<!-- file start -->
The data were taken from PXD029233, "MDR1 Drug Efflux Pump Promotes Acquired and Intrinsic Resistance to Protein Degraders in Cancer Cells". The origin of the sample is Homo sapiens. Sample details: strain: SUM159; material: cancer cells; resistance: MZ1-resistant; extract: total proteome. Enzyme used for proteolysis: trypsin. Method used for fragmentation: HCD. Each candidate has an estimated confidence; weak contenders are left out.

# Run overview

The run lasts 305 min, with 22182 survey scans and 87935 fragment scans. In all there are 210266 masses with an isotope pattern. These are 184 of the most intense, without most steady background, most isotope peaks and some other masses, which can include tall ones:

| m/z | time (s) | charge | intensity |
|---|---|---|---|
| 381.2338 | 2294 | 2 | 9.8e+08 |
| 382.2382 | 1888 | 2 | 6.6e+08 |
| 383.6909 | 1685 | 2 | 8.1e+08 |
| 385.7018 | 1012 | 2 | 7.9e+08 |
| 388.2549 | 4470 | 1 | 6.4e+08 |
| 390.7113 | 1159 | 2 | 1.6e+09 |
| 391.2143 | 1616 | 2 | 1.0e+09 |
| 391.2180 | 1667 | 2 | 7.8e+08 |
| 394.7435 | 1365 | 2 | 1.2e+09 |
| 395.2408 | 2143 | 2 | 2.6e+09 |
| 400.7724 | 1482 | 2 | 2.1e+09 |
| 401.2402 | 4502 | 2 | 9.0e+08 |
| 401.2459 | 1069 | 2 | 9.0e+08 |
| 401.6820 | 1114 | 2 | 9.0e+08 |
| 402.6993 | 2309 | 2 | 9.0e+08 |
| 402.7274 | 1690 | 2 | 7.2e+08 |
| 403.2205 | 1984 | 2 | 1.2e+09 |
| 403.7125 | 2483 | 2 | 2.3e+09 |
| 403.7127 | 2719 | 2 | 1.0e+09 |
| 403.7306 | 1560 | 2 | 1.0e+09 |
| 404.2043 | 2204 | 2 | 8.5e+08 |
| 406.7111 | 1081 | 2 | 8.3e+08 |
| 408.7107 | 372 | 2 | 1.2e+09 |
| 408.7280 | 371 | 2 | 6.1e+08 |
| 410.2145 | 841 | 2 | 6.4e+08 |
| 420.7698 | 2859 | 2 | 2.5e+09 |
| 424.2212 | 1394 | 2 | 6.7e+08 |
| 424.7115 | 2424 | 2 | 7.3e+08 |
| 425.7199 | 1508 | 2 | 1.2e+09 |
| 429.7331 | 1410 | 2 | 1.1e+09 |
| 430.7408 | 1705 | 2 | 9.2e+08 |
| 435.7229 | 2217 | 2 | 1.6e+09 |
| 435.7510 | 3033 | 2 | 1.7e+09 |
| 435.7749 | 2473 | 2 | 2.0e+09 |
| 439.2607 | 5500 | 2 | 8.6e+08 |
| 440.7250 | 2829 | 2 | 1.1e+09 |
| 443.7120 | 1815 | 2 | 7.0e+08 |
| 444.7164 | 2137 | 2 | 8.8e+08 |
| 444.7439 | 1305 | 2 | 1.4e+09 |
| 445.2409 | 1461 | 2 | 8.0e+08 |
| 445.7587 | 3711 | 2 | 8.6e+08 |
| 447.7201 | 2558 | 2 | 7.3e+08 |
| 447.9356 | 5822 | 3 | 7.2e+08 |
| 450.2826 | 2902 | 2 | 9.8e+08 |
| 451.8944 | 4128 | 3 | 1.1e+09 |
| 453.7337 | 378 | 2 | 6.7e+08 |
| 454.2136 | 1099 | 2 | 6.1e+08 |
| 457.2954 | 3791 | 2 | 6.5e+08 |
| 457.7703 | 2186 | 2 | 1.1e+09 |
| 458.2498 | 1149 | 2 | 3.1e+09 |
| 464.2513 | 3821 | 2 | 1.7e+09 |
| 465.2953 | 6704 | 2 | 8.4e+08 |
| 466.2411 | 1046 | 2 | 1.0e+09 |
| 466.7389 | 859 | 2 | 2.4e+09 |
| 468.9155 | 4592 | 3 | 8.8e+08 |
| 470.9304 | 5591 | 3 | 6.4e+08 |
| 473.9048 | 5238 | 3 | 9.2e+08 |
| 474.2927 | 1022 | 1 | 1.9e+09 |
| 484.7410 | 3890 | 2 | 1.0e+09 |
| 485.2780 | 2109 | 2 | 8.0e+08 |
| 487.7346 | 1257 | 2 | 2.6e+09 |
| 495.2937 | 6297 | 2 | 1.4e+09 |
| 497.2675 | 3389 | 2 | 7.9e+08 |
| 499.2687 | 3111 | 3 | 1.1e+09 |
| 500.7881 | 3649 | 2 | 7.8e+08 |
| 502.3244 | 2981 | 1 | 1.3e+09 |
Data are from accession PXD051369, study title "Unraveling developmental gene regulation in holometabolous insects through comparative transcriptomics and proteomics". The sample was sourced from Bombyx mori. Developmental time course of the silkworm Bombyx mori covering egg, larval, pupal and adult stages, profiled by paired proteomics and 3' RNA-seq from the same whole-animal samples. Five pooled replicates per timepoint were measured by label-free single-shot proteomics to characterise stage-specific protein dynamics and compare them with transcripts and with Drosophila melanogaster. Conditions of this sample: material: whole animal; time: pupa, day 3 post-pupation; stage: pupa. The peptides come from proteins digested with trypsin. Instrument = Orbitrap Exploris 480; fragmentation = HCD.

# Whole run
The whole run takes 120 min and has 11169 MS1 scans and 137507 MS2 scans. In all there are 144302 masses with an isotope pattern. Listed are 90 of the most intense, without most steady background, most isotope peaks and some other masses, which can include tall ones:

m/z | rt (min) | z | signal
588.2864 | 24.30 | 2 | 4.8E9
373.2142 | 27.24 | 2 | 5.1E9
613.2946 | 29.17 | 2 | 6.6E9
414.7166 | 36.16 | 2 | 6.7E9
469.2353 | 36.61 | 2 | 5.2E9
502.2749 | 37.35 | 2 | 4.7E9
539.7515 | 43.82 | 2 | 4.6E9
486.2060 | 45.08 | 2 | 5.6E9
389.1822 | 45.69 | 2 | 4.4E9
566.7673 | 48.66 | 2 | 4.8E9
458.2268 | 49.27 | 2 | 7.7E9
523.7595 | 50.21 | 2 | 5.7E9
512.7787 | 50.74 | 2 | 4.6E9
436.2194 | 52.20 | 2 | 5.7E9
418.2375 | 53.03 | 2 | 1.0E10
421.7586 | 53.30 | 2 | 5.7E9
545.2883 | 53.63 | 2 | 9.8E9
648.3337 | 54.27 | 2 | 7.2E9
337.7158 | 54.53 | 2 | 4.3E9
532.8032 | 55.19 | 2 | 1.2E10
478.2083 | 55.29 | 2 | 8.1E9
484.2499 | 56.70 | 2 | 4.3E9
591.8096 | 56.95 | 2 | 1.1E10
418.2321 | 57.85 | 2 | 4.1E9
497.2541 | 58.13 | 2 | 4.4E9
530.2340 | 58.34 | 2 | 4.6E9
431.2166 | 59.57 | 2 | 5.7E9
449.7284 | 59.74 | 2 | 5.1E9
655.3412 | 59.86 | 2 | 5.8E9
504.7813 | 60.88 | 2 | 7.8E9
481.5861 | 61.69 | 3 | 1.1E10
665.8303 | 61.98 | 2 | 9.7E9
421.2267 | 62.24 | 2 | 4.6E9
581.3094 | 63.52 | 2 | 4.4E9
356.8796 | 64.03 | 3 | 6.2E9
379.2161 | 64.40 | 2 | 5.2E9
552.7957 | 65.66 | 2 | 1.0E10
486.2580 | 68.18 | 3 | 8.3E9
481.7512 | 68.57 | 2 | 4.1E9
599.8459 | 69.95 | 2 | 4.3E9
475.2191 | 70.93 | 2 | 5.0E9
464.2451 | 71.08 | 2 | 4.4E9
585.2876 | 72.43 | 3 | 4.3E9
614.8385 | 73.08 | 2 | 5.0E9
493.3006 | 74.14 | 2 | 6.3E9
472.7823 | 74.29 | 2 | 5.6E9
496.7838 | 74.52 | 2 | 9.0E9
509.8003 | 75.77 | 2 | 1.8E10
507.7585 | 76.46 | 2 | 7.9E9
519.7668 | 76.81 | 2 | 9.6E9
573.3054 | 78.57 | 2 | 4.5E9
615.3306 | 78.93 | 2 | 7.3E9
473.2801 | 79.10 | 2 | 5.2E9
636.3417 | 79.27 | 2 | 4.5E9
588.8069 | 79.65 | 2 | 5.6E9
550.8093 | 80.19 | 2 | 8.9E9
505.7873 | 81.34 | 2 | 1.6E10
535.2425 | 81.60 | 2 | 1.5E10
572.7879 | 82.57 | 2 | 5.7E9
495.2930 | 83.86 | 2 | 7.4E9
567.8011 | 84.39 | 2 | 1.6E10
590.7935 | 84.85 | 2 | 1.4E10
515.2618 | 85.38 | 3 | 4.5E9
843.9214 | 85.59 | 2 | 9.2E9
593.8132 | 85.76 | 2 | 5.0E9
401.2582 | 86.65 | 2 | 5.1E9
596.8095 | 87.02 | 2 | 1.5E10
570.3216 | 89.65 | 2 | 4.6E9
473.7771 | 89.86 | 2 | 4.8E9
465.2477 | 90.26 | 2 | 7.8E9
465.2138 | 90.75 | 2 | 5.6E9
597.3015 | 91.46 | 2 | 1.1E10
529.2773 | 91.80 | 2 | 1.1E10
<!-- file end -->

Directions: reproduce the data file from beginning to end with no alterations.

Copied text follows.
The data were taken from PXD029233, "MDR1 Drug Efflux Pump Promotes Acquired and Intrinsic Resistance to Protein Degraders in Cancer Cells". The origin of the sample is Homo sapiens. Sample details: strain: SUM159; material: cancer cells; resistance: MZ1-resistant; extract: total proteome. Enzyme used for proteolysis: trypsin. Method used for fragmentation: HCD. Each candidate has an estimated confidence; weak contenders are left out.

# Run overview

The run lasts 305 min, with 22182 survey scans and 87935 fragment scans. In all there are 210266 masses with an isotope pattern. These are 184 of the most intense, without most steady background, most isotope peaks and some other masses, which can include tall ones:

| m/z | time (s) | charge | intensity |
|---|---|---|---|
| 381.2338 | 2294 | 2 | 9.8e+08 |
| 382.2382 | 1888 | 2 | 6.6e+08 |
| 383.6909 | 1685 | 2 | 8.1e+08 |
| 385.7018 | 1012 | 2 | 7.9e+08 |
| 388.2549 | 4470 | 1 | 6.4e+08 |
| 390.7113 | 1159 | 2 | 1.6e+09 |
| 391.2143 | 1616 | 2 | 1.0e+09 |
| 391.2180 | 1667 | 2 | 7.8e+08 |
| 394.7435 | 1365 | 2 | 1.2e+09 |
| 395.2408 | 2143 | 2 | 2.6e+09 |
| 400.7724 | 1482 | 2 | 2.1e+09 |
| 401.2402 | 4502 | 2 | 9.0e+08 |
| 401.2459 | 1069 | 2 | 9.0e+08 |
| 401.6820 | 1114 | 2 | 9.0e+08 |
| 402.6993 | 2309 | 2 | 9.0e+08 |
| 402.7274 | 1690 | 2 | 7.2e+08 |
| 403.2205 | 1984 | 2 | 1.2e+09 |
| 403.7125 | 2483 | 2 | 2.3e+09 |
| 403.7127 | 2719 | 2 | 1.0e+09 |
| 403.7306 | 1560 | 2 | 1.0e+09 |
| 404.2043 | 2204 | 2 | 8.5e+08 |
| 406.7111 | 1081 | 2 | 8.3e+08 |
| 408.7107 | 372 | 2 | 1.2e+09 |
| 408.7280 | 371 | 2 | 6.1e+08 |
| 410.2145 | 841 | 2 | 6.4e+08 |
| 420.7698 | 2859 | 2 | 2.5e+09 |
| 424.2212 | 1394 | 2 | 6.7e+08 |
| 424.7115 | 2424 | 2 | 7.3e+08 |
| 425.7199 | 1508 | 2 | 1.2e+09 |
| 429.7331 | 1410 | 2 | 1.1e+09 |
| 430.7408 | 1705 | 2 | 9.2e+08 |
| 435.7229 | 2217 | 2 | 1.6e+09 |
| 435.7510 | 3033 | 2 | 1.7e+09 |
| 435.7749 | 2473 | 2 | 2.0e+09 |
| 439.2607 | 5500 | 2 | 8.6e+08 |
| 440.7250 | 2829 | 2 | 1.1e+09 |
| 443.7120 | 1815 | 2 | 7.0e+08 |
| 444.7164 | 2137 | 2 | 8.8e+08 |
| 444.7439 | 1305 | 2 | 1.4e+09 |
| 445.2409 | 1461 | 2 | 8.0e+08 |
| 445.7587 | 3711 | 2 | 8.6e+08 |
| 447.7201 | 2558 | 2 | 7.3e+08 |
| 447.9356 | 5822 | 3 | 7.2e+08 |
| 450.2826 | 2902 | 2 | 9.8e+08 |
| 451.8944 | 4128 | 3 | 1.1e+09 |
| 453.7337 | 378 | 2 | 6.7e+08 |
| 454.2136 | 1099 | 2 | 6.1e+08 |
| 457.2954 | 3791 | 2 | 6.5e+08 |
| 457.7703 | 2186 | 2 | 1.1e+09 |
| 458.2498 | 1149 | 2 | 3.1e+09 |
| 464.2513 | 3821 | 2 | 1.7e+09 |
| 465.2953 | 6704 | 2 | 8.4e+08 |
| 466.2411 | 1046 | 2 | 1.0e+09 |
| 466.7389 | 859 | 2 | 2.4e+09 |
| 468.9155 | 4592 | 3 | 8.8e+08 |
| 470.9304 | 5591 | 3 | 6.4e+08 |
| 473.9048 | 5238 | 3 | 9.2e+08 |
| 474.2927 | 1022 | 1 | 1.9e+09 |
| 484.7410 | 3890 | 2 | 1.0e+09 |
| 485.2780 | 2109 | 2 | 8.0e+08 |
| 487.7346 | 1257 | 2 | 2.6e+09 |
| 495.2937 | 6297 | 2 | 1.4e+09 |
| 497.2675 | 3389 | 2 | 7.9e+08 |
| 499.2687 | 3111 | 3 | 1.1e+09 |
| 500.7881 | 3649 | 2 | 7.8e+08 |
| 502.3244 | 2981 | 1 | 1.3e+09 |
Data are from accession PXD051369, study title "Unraveling developmental gene regulation in holometabolous insects through comparative transcriptomics and proteomics". The sample was sourced from Bombyx mori. Developmental time course of the silkworm Bombyx mori covering egg, larval, pupal and adult stages, profiled by paired proteomics and 3' RNA-seq from the same whole-animal samples. Five pooled replicates per timepoint were measured by label-free single-shot proteomics to characterise stage-specific protein dynamics and compare them with transcripts and with Drosophila melanogaster. Conditions of this sample: material: whole animal; time: pupa, day 3 post-pupation; stage: pupa. The peptides come from proteins digested with trypsin. Instrument = Orbitrap Exploris 480; fragmentation = HCD.

# Whole run
The whole run takes 120 min and has 11169 MS1 scans and 137507 MS2 scans. In all there are 144302 masses with an isotope pattern. Listed are 90 of the most intense, without most steady background, most isotope peaks and some other masses, which can include tall ones:

m/z | rt (min) | z | signal
588.2864 | 24.30 | 2 | 4.8E9
373.2142 | 27.24 | 2 | 5.1E9
613.2946 | 29.17 | 2 | 6.6E9
414.7166 | 36.16 | 2 | 6.7E9
469.2353 | 36.61 | 2 | 5.2E9
502.2749 | 37.35 | 2 | 4.7E9
539.7515 | 43.82 | 2 | 4.6E9
486.2060 | 45.08 | 2 | 5.6E9
389.1822 | 45.69 | 2 | 4.4E9
566.7673 | 48.66 | 2 | 4.8E9
458.2268 | 49.27 | 2 | 7.7E9
523.7595 | 50.21 | 2 | 5.7E9
512.7787 | 50.74 | 2 | 4.6E9
436.2194 | 52.20 | 2 | 5.7E9
418.2375 | 53.03 | 2 | 1.0E10
421.7586 | 53.30 | 2 | 5.7E9
545.2883 | 53.63 | 2 | 9.8E9
648.3337 | 54.27 | 2 | 7.2E9
337.7158 | 54.53 | 2 | 4.3E9
532.8032 | 55.19 | 2 | 1.2E10
478.2083 | 55.29 | 2 | 8.1E9
484.2499 | 56.70 | 2 | 4.3E9
591.8096 | 56.95 | 2 | 1.1E10
418.2321 | 57.85 | 2 | 4.1E9
497.2541 | 58.13 | 2 | 4.4E9
530.2340 | 58.34 | 2 | 4.6E9
431.2166 | 59.57 | 2 | 5.7E9
449.7284 | 59.74 | 2 | 5.1E9
655.3412 | 59.86 | 2 | 5.8E9
504.7813 | 60.88 | 2 | 7.8E9
481.5861 | 61.69 | 3 | 1.1E10
665.8303 | 61.98 | 2 | 9.7E9
421.2267 | 62.24 | 2 | 4.6E9
581.3094 | 63.52 | 2 | 4.4E9
356.8796 | 64.03 | 3 | 6.2E9
379.2161 | 64.40 | 2 | 5.2E9
552.7957 | 65.66 | 2 | 1.0E10
486.2580 | 68.18 | 3 | 8.3E9
481.7512 | 68.57 | 2 | 4.1E9
599.8459 | 69.95 | 2 | 4.3E9
475.2191 | 70.93 | 2 | 5.0E9
464.2451 | 71.08 | 2 | 4.4E9
585.2876 | 72.43 | 3 | 4.3E9
614.8385 | 73.08 | 2 | 5.0E9
493.3006 | 74.14 | 2 | 6.3E9
472.7823 | 74.29 | 2 | 5.6E9
496.7838 | 74.52 | 2 | 9.0E9
509.8003 | 75.77 | 2 | 1.8E10
507.7585 | 76.46 | 2 | 7.9E9
519.7668 | 76.81 | 2 | 9.6E9
573.3054 | 78.57 | 2 | 4.5E9
615.3306 | 78.93 | 2 | 7.3E9
473.2801 | 79.10 | 2 | 5.2E9
636.3417 | 79.27 | 2 | 4.5E9
588.8069 | 79.65 | 2 | 5.6E9
550.8093 | 80.19 | 2 | 8.9E9
505.7873 | 81.34 | 2 | 1.6E10
535.2425 | 81.60 | 2 | 1.5E10
572.7879 | 82.57 | 2 | 5.7E9
495.2930 | 83.86 | 2 | 7.4E9
567.8011 | 84.39 | 2 | 1.6E10
590.7935 | 84.85 | 2 | 1.4E10
515.2618 | 85.38 | 3 | 4.5E9
843.9214 | 85.59 | 2 | 9.2E9
593.8132 | 85.76 | 2 | 5.0E9
401.2582 | 86.65 | 2 | 5.1E9
596.8095 | 87.02 | 2 | 1.5E10
570.3216 | 89.65 | 2 | 4.6E9
473.7771 | 89.86 | 2 | 4.8E9
465.2477 | 90.26 | 2 | 7.8E9
465.2138 | 90.75 | 2 | 5.6E9
597.3015 | 91.46 | 2 | 1.1E10
529.2773 | 91.80 | 2 | 1.1E10